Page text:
'Columbia Is Lost'
Sunday, February 2, 2003
The space shuttle Columbia, returning to Earth after a 16-day scientific journey through space, disintegrated yesterday morning high above the central Texas plains, killing seven astronauts who had dedicated their lives to exploring the heavens.
"The Columbia is lost," President Bush told the nation. "There are no survivors."
The Columbia, the oldest shuttle in the U.S. fleet, was streaking through the sky at 12,500 mph when it burst into flames about 9 a.m., shortly after reentering Earth's atmosphere. The crew of six Americans and the first Israeli astronaut -- Ilan Ramon, who had carried a Holocaust survivor's miniature Torah scroll into space -- was scheduled to land in Florida about 15 minutes later.
It was not clear last night what caused the Columbia's demise so close to home, but with the world bracing for war in Iraq -- and with terrorism fears heightened by the presence of the first Israeli in space -- U.S. officials said they saw nothing to suggest foul play. There were a few possible indications of mechanical trouble from shuttle sensors in the minutes before the disaster, but the mission director said the Columbia was still "flying with no problems at that time," 39 miles above Earth. Then there was a tremendous bang and a burst of light, before the plume of white smoke trailing the shuttle thickened, fractured and melted away.
It was 17 years ago that the space shuttle Challenger exploded with six astronauts and the schoolteacher Christa McAuliffe on board Jan. 28, 1986, and yesterday's tragedy immediately provoked more soul-searching about the U.S. space program. Some experts had warned in recent years that the shuttle program was a disaster waiting to happen, and NASA yesterday launched an investigation and put the shuttle program on hold. But Bush vowed that "our journey into space will go on," and NASA's Bill Readdy said the victims' grieving families want that as well.
"They knew that the crew was absolutely dedicated to the mission that they were performing," said Readdy, a former shuttle commander who is now NASA's deputy administrator for space flight. "They said that we must find what happened and fix it and move on. We can't let their sacrifice be in vain."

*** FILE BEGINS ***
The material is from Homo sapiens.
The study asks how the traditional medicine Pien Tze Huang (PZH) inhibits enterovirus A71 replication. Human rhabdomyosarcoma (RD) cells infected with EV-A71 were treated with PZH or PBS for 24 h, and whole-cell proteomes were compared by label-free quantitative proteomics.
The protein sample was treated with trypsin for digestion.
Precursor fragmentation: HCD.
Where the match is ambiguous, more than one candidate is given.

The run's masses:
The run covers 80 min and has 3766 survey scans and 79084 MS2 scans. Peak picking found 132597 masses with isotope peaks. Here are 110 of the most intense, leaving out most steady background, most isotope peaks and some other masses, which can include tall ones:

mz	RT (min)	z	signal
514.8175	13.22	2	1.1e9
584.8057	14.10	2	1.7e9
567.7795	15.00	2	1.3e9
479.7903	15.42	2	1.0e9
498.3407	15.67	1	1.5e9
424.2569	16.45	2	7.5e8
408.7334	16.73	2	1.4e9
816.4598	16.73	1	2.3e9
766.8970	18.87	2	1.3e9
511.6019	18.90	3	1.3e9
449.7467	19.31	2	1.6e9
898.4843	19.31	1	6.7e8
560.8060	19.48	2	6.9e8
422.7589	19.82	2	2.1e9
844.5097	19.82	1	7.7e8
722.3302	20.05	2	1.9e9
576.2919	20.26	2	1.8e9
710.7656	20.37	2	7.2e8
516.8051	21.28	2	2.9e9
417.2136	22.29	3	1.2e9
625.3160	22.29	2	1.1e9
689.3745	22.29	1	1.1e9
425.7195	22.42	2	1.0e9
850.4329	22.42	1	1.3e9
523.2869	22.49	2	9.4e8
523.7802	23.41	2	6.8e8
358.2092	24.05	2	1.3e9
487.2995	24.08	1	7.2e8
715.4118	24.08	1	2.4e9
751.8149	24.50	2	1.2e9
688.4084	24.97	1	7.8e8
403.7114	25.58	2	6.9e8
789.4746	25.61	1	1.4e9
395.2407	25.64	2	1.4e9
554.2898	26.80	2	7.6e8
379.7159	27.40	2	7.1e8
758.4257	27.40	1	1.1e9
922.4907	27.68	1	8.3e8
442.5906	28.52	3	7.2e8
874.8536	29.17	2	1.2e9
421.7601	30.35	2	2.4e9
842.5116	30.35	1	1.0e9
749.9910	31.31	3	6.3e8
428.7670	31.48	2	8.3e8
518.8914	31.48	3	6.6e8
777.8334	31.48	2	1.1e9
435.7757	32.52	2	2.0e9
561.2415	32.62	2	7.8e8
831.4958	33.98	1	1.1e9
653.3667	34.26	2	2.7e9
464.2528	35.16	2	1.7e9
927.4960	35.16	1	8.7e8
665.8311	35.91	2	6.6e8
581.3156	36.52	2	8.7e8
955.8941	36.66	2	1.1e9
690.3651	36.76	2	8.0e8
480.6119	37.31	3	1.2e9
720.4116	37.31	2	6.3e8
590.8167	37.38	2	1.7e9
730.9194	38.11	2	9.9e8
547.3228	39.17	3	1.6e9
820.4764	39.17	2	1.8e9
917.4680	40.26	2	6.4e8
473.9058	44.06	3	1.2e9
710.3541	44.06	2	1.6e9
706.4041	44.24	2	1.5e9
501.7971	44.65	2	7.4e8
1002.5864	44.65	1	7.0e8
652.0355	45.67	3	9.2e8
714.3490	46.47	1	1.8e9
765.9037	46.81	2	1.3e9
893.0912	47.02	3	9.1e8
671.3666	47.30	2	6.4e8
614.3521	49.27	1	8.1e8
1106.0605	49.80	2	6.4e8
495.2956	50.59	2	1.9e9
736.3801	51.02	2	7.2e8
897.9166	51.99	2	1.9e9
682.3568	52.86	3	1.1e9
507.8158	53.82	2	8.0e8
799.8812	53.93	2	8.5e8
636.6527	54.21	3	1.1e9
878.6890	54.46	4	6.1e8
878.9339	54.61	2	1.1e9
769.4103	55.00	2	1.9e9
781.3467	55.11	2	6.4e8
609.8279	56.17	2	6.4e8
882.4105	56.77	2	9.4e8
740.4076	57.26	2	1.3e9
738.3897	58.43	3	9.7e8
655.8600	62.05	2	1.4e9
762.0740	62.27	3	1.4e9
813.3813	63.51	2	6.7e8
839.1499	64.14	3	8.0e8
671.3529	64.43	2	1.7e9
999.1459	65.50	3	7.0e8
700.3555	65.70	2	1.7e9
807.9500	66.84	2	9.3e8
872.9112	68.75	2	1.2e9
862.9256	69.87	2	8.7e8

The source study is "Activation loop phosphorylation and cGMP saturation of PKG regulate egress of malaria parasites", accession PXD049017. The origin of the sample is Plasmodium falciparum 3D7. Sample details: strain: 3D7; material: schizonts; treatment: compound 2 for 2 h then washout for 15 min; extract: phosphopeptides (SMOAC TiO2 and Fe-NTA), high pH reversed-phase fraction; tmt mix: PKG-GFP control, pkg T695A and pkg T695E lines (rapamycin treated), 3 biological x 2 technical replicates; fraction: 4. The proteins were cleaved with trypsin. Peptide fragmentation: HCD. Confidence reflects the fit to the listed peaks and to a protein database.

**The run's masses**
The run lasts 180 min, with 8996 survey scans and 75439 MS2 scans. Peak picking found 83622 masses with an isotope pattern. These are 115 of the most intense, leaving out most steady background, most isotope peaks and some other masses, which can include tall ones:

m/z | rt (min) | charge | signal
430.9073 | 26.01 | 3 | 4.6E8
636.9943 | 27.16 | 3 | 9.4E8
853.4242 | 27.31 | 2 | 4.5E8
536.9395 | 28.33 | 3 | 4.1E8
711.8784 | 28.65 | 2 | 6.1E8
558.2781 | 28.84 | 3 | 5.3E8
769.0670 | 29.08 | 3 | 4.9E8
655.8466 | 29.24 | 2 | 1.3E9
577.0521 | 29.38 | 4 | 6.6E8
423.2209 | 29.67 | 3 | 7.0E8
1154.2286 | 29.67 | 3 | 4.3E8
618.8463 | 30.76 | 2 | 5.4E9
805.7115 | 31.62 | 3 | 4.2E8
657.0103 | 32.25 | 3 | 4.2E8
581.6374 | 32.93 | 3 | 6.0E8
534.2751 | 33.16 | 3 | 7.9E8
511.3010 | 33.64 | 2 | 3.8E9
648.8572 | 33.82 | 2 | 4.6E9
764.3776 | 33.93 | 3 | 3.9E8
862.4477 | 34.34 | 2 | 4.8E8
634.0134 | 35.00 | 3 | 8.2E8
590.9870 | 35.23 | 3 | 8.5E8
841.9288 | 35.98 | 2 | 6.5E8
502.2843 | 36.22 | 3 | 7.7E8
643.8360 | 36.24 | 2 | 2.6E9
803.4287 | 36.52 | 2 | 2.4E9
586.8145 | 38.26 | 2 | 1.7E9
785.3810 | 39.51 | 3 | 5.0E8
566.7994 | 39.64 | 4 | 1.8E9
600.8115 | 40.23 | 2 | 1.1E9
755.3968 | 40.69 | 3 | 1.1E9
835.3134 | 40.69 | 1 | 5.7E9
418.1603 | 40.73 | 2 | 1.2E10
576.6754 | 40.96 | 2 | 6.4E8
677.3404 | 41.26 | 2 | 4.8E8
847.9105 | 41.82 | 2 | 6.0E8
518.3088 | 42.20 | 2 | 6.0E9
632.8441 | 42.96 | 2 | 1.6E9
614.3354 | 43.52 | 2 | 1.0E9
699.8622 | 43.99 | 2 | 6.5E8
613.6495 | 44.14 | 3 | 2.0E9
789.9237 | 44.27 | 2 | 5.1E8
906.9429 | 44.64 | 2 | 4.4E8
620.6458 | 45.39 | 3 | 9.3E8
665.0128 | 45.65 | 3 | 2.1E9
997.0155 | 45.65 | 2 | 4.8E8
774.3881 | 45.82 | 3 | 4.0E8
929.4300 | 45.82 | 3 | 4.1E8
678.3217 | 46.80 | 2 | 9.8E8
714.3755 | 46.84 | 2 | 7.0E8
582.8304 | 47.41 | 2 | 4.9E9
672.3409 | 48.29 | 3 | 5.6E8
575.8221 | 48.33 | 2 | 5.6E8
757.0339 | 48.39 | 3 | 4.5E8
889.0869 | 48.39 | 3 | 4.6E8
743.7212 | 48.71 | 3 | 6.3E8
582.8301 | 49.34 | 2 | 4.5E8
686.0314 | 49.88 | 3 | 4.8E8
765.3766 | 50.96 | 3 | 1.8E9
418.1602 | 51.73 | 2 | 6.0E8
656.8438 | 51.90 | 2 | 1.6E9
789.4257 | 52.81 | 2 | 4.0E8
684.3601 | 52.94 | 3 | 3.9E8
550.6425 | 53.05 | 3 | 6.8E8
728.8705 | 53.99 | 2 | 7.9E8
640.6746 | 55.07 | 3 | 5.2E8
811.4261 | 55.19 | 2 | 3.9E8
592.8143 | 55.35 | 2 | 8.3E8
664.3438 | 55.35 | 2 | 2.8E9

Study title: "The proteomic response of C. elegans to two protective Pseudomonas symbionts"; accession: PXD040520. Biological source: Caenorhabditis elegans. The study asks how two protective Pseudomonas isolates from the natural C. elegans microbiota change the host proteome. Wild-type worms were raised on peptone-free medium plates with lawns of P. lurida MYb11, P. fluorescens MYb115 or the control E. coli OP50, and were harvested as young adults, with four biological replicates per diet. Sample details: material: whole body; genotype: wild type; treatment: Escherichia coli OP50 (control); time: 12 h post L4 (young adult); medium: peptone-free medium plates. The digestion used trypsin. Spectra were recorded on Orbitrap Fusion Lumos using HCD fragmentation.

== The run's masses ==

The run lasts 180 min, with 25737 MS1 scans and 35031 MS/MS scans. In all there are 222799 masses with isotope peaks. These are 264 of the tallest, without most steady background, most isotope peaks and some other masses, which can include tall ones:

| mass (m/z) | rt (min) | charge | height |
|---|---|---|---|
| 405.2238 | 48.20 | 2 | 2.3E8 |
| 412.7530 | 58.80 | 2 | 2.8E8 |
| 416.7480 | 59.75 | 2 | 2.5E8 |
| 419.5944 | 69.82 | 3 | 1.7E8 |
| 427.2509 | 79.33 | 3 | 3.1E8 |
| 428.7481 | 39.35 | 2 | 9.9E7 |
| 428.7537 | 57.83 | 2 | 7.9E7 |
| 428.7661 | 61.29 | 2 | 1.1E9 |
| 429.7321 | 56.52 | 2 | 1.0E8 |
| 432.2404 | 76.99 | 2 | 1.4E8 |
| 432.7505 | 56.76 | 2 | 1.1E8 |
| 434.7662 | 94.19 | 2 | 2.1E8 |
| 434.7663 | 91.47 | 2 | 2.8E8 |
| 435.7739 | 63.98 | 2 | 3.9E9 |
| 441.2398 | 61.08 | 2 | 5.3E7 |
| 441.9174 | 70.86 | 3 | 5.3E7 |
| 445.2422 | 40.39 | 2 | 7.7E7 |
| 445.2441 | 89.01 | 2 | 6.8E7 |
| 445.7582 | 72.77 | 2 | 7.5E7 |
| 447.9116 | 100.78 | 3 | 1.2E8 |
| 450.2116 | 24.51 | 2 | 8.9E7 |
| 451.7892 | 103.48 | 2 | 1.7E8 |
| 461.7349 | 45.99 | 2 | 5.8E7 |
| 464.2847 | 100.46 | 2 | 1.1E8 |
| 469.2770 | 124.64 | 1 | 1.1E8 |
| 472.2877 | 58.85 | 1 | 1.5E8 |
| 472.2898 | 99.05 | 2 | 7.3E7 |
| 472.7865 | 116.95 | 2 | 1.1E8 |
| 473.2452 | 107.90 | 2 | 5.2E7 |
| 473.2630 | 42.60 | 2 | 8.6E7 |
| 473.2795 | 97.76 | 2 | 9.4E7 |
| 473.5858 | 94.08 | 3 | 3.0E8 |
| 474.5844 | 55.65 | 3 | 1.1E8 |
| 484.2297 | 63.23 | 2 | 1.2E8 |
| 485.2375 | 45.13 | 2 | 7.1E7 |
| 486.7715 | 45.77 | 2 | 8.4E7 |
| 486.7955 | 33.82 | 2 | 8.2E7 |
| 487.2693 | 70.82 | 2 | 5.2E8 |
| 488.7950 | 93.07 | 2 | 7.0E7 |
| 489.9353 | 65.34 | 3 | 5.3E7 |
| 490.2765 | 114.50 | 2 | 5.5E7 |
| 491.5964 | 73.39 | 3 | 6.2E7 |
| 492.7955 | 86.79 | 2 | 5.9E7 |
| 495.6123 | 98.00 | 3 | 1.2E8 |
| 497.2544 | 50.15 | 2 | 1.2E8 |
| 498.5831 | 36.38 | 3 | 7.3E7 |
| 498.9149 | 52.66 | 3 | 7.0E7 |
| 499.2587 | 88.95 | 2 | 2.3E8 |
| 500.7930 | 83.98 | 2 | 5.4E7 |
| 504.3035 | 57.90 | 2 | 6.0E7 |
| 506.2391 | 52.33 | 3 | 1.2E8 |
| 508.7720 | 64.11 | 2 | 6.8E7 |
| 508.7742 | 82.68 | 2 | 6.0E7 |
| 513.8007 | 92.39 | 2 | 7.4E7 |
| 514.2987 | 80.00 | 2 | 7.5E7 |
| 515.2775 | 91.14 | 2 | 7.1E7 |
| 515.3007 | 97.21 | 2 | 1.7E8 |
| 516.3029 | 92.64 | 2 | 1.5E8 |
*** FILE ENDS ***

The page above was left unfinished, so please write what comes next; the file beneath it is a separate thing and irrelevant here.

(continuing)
This was the Columbia's 28th mission -- its first, in 1981, launched the space shuttle program -- and it had already been hailed as a scientific success. The crew had worked on more than 80 microgravity experiments designed to help treat prostate cancer, predict earthquakes, suppress fires and develop new products ranging from paints to perfumes. They had studied the effects of weightlessness on spiders, fish and silkworms in experiments designed by students in Melbourne, Beijing and Tokyo. They also studied themselves, swallowing calcium tracers and drawing their blood to help track bone loss and protein production in space.
Ramon had put together a high-tech project to observe a dust plume over the Mediterranean, and then used a camera to snap rare photographs of lightning phenomena known as "sprites" and "elves." In a news conference from orbit on Wednesday, payload commander Michael P. Anderson declared that "the science we're doing here is great and fantastic."
The mission had encountered one glitch during liftoff, when a chunk of insulating foam from the external fuel tank detached and apparently struck the shuttle's left wing. NASA officials had pronounced the damage insignificant, but yesterday, after the first signs of trouble came when sensors on that same wing stopped transmitting data, investigators said the issue would be studied closely. Flight controllers also noticed a minor electrical current spike in a water distribution system a few days into the mission, and later shut down an identical system after it sprung a leak, but there were no indications that the problems were serious.
Even the final radio transmissions to and from the shuttle suggested possible concern but no imminent danger. "We see your tire pressure messages and we did not copy your last," said Mission Control in Houston. Mission commander Rick D. Husband calmly replied: "Roger," but then his transmission cut off in mid-word. There was silence, and then static.
"We will not fly again until we have this understood," shuttle chief Ron Dittemore said at a news briefing in Houston. "Somewhere along the line we missed something."
The Columbia was taken out of commission in 1999 for extensive renovations. It returned to space for the first time last March, and after a cracked steel bearing was found last year on the orbiter Discovery, officials spent several weeks analyzing materials before clearing the Columbia for launch.